Tuesday, July 01, 2008

A review of situational judgment tests

In the latest issue of Personnel Review, Dr. Filip Lievens and colleagues provide an empirical review of situational judgment tests (SJTs), focusing on studies from 1990-2007.

SJTs, sometimes referred to as low fidelity simulations, present test takers with a scenario and ask them to select the appropriate response. Candidates may be asked to select what "should" they do, what "would" they do, the best response, the worst response, or some combination of the above. Here's an example:

You have been assigned lead responsibility for two weeks in the absence of your supervisor. On your first day in this role, one of your new direct reports comes into your office and complains that they were sexually harassed by the security guard when they entered the building. They ask that the situation be kept confidential. What would be your first action in response to this situation?

1. Contact the security guard and conduct an interview to obtain all the facts.
2. Assure the direct report you will look into the situation but cannot guarantee confidentiality.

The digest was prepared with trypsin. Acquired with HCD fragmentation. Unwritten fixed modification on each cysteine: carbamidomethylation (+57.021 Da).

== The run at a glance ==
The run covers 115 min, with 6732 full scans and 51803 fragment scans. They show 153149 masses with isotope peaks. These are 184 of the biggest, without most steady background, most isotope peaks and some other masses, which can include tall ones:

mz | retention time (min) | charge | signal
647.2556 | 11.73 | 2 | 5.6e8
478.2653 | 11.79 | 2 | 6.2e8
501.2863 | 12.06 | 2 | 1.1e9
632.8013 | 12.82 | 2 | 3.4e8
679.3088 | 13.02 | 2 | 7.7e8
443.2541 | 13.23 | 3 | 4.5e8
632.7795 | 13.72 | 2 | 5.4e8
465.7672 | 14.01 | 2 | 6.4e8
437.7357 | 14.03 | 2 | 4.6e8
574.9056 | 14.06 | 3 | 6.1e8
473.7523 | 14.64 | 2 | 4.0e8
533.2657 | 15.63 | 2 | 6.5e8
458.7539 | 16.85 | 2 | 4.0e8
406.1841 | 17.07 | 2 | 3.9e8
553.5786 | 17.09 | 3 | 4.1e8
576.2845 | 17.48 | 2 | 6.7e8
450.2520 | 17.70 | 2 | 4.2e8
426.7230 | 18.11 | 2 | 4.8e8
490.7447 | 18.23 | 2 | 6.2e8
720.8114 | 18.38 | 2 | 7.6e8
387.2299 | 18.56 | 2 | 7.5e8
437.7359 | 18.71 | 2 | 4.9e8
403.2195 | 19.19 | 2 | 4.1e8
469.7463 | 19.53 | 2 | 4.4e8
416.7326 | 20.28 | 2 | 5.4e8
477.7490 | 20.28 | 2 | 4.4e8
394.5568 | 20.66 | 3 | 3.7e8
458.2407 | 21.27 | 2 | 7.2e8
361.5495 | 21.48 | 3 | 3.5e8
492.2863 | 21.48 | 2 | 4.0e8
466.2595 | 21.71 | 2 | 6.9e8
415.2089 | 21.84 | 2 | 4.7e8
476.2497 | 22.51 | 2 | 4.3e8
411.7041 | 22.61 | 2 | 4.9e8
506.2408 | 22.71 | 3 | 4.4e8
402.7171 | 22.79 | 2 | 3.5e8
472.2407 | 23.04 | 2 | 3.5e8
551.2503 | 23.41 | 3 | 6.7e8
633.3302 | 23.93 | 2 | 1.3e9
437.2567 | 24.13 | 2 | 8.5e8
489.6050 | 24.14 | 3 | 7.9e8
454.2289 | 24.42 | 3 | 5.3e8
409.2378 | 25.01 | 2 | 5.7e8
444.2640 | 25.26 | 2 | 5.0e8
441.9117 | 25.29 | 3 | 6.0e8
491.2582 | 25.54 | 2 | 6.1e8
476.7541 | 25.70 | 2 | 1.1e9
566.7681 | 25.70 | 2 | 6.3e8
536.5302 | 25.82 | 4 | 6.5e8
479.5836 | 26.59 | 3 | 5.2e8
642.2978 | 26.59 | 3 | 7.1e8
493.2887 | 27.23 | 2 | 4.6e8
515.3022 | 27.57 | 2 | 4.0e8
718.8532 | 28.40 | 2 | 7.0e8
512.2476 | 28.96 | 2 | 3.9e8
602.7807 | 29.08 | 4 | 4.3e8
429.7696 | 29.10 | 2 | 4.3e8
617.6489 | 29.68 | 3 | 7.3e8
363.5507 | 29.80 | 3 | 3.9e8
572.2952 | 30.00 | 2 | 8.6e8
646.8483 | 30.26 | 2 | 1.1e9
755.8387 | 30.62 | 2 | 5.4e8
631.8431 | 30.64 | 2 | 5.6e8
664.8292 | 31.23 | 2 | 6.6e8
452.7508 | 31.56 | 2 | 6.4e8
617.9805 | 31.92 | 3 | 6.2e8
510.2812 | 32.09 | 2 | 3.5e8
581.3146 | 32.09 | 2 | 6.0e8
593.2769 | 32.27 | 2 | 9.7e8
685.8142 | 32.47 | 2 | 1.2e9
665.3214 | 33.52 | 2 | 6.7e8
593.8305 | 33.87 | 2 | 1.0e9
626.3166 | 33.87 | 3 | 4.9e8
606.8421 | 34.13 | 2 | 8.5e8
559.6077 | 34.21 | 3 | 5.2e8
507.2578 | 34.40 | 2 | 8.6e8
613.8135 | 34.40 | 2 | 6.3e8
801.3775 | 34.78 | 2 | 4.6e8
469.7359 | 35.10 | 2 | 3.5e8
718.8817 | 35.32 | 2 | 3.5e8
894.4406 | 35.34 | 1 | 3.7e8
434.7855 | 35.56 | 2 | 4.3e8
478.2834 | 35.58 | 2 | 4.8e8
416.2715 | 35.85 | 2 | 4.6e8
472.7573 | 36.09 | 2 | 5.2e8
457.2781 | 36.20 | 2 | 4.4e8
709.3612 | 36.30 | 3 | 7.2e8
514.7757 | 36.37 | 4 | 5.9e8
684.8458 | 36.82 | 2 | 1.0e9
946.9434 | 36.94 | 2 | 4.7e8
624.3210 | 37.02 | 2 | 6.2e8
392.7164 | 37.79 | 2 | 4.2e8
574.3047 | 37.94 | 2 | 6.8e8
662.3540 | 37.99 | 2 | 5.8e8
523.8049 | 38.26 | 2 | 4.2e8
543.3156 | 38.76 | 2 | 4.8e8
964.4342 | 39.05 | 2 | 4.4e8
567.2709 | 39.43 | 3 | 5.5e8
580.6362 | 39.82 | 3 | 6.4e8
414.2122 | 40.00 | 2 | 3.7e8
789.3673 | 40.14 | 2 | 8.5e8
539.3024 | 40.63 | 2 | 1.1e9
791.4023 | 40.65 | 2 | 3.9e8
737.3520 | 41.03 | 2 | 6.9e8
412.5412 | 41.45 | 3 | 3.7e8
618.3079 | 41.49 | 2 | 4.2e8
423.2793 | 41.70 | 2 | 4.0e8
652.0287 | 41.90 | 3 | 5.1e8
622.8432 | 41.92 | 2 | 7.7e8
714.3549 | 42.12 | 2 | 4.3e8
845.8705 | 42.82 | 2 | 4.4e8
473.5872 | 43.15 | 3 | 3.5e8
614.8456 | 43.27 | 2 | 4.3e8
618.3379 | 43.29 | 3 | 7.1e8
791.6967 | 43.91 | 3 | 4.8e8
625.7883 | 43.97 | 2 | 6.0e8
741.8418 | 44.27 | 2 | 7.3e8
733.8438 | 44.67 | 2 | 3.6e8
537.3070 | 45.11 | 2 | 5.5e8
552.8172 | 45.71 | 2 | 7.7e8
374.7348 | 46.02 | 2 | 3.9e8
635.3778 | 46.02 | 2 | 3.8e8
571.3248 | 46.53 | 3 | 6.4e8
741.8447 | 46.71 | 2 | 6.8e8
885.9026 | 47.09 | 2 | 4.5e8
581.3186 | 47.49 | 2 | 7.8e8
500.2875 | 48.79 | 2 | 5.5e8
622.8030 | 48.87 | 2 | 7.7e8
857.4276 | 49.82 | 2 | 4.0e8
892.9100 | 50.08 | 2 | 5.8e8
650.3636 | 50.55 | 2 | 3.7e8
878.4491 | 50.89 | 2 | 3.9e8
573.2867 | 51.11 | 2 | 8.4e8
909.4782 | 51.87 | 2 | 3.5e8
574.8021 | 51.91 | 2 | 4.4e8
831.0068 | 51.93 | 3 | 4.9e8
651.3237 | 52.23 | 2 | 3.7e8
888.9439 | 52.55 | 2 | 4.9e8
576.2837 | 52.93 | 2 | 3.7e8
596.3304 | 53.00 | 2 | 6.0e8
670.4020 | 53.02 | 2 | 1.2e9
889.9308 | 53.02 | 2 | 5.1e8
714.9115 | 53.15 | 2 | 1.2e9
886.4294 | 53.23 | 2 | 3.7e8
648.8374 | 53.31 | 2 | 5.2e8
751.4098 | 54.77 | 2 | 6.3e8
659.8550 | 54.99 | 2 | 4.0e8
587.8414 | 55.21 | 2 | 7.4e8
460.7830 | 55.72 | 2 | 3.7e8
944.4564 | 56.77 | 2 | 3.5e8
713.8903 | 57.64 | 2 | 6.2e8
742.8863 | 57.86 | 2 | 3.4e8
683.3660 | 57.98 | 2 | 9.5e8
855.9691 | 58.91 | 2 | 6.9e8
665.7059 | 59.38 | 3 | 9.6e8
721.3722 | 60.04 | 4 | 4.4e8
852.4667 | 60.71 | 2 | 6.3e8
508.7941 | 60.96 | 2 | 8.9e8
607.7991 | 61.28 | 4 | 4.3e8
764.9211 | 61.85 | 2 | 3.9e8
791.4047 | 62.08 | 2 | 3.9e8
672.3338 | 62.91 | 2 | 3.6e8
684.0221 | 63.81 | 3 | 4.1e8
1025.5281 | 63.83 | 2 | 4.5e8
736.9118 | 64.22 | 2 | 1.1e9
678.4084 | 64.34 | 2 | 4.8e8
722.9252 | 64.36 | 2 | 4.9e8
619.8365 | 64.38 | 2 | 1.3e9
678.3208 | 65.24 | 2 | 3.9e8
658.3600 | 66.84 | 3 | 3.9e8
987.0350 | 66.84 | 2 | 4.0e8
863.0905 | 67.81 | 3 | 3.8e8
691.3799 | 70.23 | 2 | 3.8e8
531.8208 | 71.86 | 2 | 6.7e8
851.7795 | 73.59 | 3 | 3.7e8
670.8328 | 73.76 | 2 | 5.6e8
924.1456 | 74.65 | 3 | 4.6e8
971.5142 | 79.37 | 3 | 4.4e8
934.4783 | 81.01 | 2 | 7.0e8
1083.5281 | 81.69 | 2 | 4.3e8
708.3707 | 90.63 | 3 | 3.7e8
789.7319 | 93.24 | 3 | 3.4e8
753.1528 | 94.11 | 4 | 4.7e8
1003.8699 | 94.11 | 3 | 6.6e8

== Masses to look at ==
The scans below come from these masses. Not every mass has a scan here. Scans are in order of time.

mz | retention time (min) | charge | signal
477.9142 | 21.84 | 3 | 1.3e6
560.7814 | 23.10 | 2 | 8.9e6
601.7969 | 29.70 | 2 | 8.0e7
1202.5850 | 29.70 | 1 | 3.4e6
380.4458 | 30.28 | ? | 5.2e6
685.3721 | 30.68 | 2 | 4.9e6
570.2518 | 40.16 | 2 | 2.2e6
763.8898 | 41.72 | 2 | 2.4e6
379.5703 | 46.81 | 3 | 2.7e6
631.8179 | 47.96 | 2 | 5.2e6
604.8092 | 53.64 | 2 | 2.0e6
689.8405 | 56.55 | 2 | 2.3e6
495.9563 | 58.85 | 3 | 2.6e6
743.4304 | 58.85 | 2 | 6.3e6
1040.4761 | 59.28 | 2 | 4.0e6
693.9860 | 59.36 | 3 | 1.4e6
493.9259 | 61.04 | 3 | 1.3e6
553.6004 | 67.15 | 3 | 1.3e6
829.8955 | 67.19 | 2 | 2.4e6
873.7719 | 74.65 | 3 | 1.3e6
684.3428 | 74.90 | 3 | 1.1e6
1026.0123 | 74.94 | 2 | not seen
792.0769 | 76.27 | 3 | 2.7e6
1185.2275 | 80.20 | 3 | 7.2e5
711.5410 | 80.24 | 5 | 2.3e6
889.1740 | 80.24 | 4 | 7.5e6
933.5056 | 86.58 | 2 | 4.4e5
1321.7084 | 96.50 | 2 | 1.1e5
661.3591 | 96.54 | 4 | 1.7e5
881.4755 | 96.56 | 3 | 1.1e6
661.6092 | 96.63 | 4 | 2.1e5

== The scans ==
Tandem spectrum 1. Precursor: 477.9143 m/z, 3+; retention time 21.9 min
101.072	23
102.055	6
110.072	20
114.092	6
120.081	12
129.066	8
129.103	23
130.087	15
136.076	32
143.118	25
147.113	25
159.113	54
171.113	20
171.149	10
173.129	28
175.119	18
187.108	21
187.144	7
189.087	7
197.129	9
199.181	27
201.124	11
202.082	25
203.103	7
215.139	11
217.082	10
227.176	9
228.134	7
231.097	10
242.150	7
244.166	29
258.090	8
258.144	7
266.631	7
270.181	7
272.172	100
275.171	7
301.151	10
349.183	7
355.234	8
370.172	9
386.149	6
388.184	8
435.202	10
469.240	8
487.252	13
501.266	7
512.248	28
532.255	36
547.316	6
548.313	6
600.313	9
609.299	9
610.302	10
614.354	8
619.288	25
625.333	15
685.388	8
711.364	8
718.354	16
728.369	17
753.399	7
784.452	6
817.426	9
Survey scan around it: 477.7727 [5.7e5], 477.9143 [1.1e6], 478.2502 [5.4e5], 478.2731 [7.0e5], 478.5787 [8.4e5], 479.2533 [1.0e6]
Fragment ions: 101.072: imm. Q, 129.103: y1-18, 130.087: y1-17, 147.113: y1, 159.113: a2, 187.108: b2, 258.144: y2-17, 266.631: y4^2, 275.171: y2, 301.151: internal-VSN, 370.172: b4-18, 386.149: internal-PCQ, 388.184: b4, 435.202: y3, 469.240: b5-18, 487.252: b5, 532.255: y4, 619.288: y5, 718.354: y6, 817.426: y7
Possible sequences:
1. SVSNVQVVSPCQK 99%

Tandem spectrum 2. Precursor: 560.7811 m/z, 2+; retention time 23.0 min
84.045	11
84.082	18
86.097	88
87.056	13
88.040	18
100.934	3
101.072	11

3. Contact your supervisor to obtain instruction on next steps.
4. Conduct informal interviews with your other direct reports to determine if they have been harassed.

SJTs have some great benefits, and this article points them out. First, they can be valid predictors of performance--particularly when based on job analysis. Second, they show incremental validity beyond cognitive ability and personality tests, making them a valuable addition. Third, group differences tend to be reduced compared to ability tests, particularly when the cognitive load is low. Fourth, applicant perceptions of SJTs tend to be positive. And fifth, SJTs allow you to test large candidate groups simultaneously. I would add that they allow for all kinds of scoring possibilities as well (e.g., +1 for correct response, -1 for incorrect).

SJTs aren't without drawbacks--two major ones to be exact. The first is they can be susceptible to faking, practice, and coaching effects--although how they're built plays a large role in how big these effects are. The second is that we don't always know exactly what SJTs are measuring--is it job knowledge? Personality? Cognitive ability? The authors point out that more research is needed.

Overall, a very good review of a test method that every assessment professional should have in their tool belt. You can read an in press version here.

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